(Updates with ICAP comments starting in fourth paragraph.)
Dec. 1 (Bloomberg) -- The world shipping industry may face the “most dangerous scenario of all” if European banks limit access to trade finance, hindering commodity traders in obtaining letters of credit, ICAP Plc’s shipbroking arm said.
Further curbs on lending to help banks meet capital-ratio rules would hurt small and medium-sized companies, affecting shipping and physical-commodities markets, ICAP Shipping International Ltd. said in a monthly report e-mailed today.
“We are concerned that a significant reduction of short- term credit to the real economy could be the next major step taken by many banks,” the shipbroker said. “While a short-term lending crisis may not seem imminent, it is not altogether impossible.”
Costs banks charge each other to borrow money have yet to reach the point considered dangerous for lending, Georgi Slavov, ICAP Plc’s head of freight and basic-resources research, said by phone. He cited a level of 100 basis points for the dollar Libor-OIS spread, a gauge of banks’ reluctance to lend, as the danger threshold.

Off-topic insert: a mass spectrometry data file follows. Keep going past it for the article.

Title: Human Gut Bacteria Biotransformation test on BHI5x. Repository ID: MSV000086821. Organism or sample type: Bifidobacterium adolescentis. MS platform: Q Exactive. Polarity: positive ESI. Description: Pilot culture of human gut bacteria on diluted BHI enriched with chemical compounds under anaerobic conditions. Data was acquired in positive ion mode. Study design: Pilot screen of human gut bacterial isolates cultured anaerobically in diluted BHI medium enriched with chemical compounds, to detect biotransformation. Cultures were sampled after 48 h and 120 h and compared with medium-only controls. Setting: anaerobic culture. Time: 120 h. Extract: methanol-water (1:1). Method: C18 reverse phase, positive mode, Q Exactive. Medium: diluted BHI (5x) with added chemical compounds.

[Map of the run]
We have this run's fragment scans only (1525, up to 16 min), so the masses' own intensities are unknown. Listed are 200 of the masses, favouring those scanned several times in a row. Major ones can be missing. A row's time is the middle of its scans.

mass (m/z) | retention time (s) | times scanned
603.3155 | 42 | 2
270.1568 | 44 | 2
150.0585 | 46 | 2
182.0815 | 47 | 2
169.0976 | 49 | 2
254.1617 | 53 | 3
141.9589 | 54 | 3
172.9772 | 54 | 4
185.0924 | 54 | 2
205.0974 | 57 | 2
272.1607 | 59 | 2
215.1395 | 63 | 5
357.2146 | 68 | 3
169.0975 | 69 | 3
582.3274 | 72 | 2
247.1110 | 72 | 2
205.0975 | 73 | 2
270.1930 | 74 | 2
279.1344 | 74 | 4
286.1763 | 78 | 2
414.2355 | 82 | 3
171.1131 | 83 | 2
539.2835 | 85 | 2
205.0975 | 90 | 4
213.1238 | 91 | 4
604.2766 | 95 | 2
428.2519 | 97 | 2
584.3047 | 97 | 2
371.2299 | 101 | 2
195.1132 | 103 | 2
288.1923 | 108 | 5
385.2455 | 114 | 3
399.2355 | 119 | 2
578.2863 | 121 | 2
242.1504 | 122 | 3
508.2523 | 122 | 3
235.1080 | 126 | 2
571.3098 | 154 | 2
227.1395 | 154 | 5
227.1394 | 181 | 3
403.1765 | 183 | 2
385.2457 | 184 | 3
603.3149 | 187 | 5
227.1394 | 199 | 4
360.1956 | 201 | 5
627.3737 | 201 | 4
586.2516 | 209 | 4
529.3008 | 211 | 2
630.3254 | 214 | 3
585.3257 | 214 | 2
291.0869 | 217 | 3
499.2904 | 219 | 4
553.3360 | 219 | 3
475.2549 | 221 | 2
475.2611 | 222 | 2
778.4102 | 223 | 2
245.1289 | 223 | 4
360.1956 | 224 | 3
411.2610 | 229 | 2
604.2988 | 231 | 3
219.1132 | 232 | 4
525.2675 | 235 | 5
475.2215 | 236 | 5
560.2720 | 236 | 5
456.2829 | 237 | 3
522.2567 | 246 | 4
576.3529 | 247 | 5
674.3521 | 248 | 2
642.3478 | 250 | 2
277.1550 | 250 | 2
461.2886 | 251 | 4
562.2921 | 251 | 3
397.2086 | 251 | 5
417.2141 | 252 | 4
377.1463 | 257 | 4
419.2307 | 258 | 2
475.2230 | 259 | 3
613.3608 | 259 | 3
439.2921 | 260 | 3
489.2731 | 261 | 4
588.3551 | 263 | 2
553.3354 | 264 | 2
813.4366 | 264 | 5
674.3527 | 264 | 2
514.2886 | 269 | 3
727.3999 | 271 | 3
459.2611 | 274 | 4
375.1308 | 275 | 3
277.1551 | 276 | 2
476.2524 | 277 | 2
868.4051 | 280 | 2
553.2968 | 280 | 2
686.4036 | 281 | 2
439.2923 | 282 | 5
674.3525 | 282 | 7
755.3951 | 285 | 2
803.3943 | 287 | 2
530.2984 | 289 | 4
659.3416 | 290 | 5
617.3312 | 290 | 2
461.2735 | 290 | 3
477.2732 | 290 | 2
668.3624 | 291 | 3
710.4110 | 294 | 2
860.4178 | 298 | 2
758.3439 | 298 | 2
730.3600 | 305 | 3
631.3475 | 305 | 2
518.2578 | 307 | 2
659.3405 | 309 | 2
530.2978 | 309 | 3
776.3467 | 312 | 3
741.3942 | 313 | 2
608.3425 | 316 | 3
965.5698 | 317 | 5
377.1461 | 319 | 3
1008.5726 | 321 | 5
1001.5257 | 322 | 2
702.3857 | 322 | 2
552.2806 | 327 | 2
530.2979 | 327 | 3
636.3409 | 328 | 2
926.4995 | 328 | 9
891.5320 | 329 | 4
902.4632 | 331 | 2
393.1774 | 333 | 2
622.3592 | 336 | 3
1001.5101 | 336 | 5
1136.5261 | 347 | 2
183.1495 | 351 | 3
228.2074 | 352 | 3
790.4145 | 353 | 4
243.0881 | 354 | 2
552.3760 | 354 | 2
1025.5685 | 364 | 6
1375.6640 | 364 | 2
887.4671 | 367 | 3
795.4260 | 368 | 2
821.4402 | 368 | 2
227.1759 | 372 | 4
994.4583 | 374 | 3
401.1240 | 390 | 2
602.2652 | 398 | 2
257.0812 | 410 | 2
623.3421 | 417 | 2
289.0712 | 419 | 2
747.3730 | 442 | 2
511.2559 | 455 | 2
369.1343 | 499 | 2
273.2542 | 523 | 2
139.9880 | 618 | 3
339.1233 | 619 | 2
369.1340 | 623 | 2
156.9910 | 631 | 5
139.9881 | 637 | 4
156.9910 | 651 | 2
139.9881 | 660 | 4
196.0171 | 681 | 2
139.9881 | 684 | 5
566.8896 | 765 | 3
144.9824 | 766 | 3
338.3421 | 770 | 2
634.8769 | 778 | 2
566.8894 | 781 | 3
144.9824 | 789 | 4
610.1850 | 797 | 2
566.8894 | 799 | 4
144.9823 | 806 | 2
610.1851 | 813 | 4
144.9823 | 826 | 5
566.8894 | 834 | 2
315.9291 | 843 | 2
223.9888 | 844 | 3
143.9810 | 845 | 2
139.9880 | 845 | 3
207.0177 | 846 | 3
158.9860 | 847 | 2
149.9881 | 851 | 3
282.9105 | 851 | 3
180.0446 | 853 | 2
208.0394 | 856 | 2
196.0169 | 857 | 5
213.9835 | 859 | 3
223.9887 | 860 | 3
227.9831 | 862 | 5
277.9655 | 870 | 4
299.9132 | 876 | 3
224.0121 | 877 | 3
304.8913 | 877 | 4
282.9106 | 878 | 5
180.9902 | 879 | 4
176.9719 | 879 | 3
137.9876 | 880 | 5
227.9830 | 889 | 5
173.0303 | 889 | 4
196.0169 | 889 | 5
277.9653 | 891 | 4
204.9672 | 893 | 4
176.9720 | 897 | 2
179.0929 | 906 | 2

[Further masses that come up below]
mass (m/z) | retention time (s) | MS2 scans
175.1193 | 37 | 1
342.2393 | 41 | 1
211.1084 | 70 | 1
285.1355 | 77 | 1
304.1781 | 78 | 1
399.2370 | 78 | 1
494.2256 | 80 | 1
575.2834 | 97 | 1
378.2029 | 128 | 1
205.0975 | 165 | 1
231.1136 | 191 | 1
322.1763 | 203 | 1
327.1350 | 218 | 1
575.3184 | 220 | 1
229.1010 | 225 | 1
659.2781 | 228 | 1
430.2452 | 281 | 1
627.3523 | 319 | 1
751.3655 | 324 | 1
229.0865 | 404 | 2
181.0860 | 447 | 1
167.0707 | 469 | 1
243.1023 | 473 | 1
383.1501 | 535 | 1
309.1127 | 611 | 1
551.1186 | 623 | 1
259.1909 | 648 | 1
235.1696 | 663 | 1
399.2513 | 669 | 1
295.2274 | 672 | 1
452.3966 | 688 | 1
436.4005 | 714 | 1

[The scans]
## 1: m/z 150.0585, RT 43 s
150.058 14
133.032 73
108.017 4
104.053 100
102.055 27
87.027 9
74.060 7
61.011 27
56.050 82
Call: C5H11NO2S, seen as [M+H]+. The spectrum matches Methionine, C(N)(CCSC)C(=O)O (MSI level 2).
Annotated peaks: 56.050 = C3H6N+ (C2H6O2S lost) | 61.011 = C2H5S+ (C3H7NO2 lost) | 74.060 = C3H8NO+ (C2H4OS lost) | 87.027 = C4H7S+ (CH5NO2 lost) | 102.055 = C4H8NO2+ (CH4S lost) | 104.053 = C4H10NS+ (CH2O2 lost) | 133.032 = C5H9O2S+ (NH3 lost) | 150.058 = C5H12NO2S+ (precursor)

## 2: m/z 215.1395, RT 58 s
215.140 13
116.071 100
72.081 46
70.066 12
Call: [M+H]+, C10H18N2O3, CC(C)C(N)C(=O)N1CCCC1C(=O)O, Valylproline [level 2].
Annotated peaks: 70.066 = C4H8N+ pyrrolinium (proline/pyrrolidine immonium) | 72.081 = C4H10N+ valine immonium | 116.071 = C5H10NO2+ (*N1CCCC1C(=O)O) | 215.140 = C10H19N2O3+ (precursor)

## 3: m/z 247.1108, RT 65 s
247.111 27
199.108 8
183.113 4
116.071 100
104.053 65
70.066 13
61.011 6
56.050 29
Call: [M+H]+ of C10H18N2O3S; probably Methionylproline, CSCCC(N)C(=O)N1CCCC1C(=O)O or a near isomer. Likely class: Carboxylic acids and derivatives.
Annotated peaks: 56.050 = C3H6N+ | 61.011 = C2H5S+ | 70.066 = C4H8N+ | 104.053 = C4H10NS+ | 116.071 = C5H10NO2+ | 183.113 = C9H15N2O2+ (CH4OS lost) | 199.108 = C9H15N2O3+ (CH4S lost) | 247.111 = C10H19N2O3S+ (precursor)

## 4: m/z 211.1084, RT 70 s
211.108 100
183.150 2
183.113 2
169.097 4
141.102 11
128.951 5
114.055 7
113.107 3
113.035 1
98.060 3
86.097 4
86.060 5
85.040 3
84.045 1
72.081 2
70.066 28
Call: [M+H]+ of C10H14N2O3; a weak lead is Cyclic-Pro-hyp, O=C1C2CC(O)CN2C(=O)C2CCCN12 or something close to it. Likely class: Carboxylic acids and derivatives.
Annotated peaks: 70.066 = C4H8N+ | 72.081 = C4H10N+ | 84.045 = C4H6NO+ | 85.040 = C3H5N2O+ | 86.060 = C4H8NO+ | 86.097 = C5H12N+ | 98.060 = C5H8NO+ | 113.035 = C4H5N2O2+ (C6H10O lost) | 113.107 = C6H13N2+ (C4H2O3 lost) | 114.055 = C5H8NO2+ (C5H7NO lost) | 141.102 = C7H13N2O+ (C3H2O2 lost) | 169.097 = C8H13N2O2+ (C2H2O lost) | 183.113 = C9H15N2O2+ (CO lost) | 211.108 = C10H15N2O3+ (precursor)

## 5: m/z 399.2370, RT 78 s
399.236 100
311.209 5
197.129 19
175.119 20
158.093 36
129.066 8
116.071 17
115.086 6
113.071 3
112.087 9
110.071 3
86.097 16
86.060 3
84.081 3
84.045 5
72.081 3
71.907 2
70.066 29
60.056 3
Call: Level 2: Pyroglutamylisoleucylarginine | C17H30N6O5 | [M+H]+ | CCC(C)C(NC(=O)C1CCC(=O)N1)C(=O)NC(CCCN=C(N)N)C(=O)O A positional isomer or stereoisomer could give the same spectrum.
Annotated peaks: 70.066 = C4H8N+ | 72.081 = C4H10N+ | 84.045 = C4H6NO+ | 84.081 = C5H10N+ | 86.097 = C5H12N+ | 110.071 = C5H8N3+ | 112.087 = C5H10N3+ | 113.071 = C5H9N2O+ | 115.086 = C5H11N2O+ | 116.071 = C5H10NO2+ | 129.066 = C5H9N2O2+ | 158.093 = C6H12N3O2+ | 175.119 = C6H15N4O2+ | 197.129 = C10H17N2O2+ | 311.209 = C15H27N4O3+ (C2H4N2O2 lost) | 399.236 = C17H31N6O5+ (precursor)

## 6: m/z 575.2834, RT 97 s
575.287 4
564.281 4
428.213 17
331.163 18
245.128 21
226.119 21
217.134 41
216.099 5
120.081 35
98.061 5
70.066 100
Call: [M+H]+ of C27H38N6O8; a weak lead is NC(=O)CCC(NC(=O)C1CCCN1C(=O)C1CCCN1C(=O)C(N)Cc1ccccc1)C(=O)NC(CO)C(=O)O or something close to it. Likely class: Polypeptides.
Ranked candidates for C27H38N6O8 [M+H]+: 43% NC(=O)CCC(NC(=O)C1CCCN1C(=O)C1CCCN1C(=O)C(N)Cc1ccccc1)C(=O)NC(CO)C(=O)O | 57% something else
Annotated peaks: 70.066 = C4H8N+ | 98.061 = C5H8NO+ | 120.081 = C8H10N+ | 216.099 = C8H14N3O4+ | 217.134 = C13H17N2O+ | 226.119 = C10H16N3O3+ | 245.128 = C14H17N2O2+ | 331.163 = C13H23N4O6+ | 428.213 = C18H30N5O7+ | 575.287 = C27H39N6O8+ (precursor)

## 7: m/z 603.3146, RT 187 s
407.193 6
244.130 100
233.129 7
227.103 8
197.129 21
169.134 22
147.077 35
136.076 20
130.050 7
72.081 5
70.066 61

The spread was at 42.29 basis points yesterday, the widest level since June 2009. It opened as far as 365.92 basis points on Oct. 10, 2008. One hundred basis points make one percentage point.
Hire costs for ships that carry dry-bulk commodities plunged 94 percent in less than six months in 2008 from a record high to an all-time low as raw-materials demand withered amid Lehman Brothers Holdings Inc.’s bankruptcy. The Federal Reserve and five other central banks moved yesterday to lower the cost of emergency dollar funding.
“The reaction of the central banks is designed to do exactly this, to reduce the risk of the situation we had back in 2008,” Slavov said by phone.
Short-term finance comprises the bulk of the trade credit market, with banks issuing letters of credit for importers that guarantee payment upon receipt of goods or services, according to the World Trade Organization. ICAP Plc is the biggest broker of transactions between banks.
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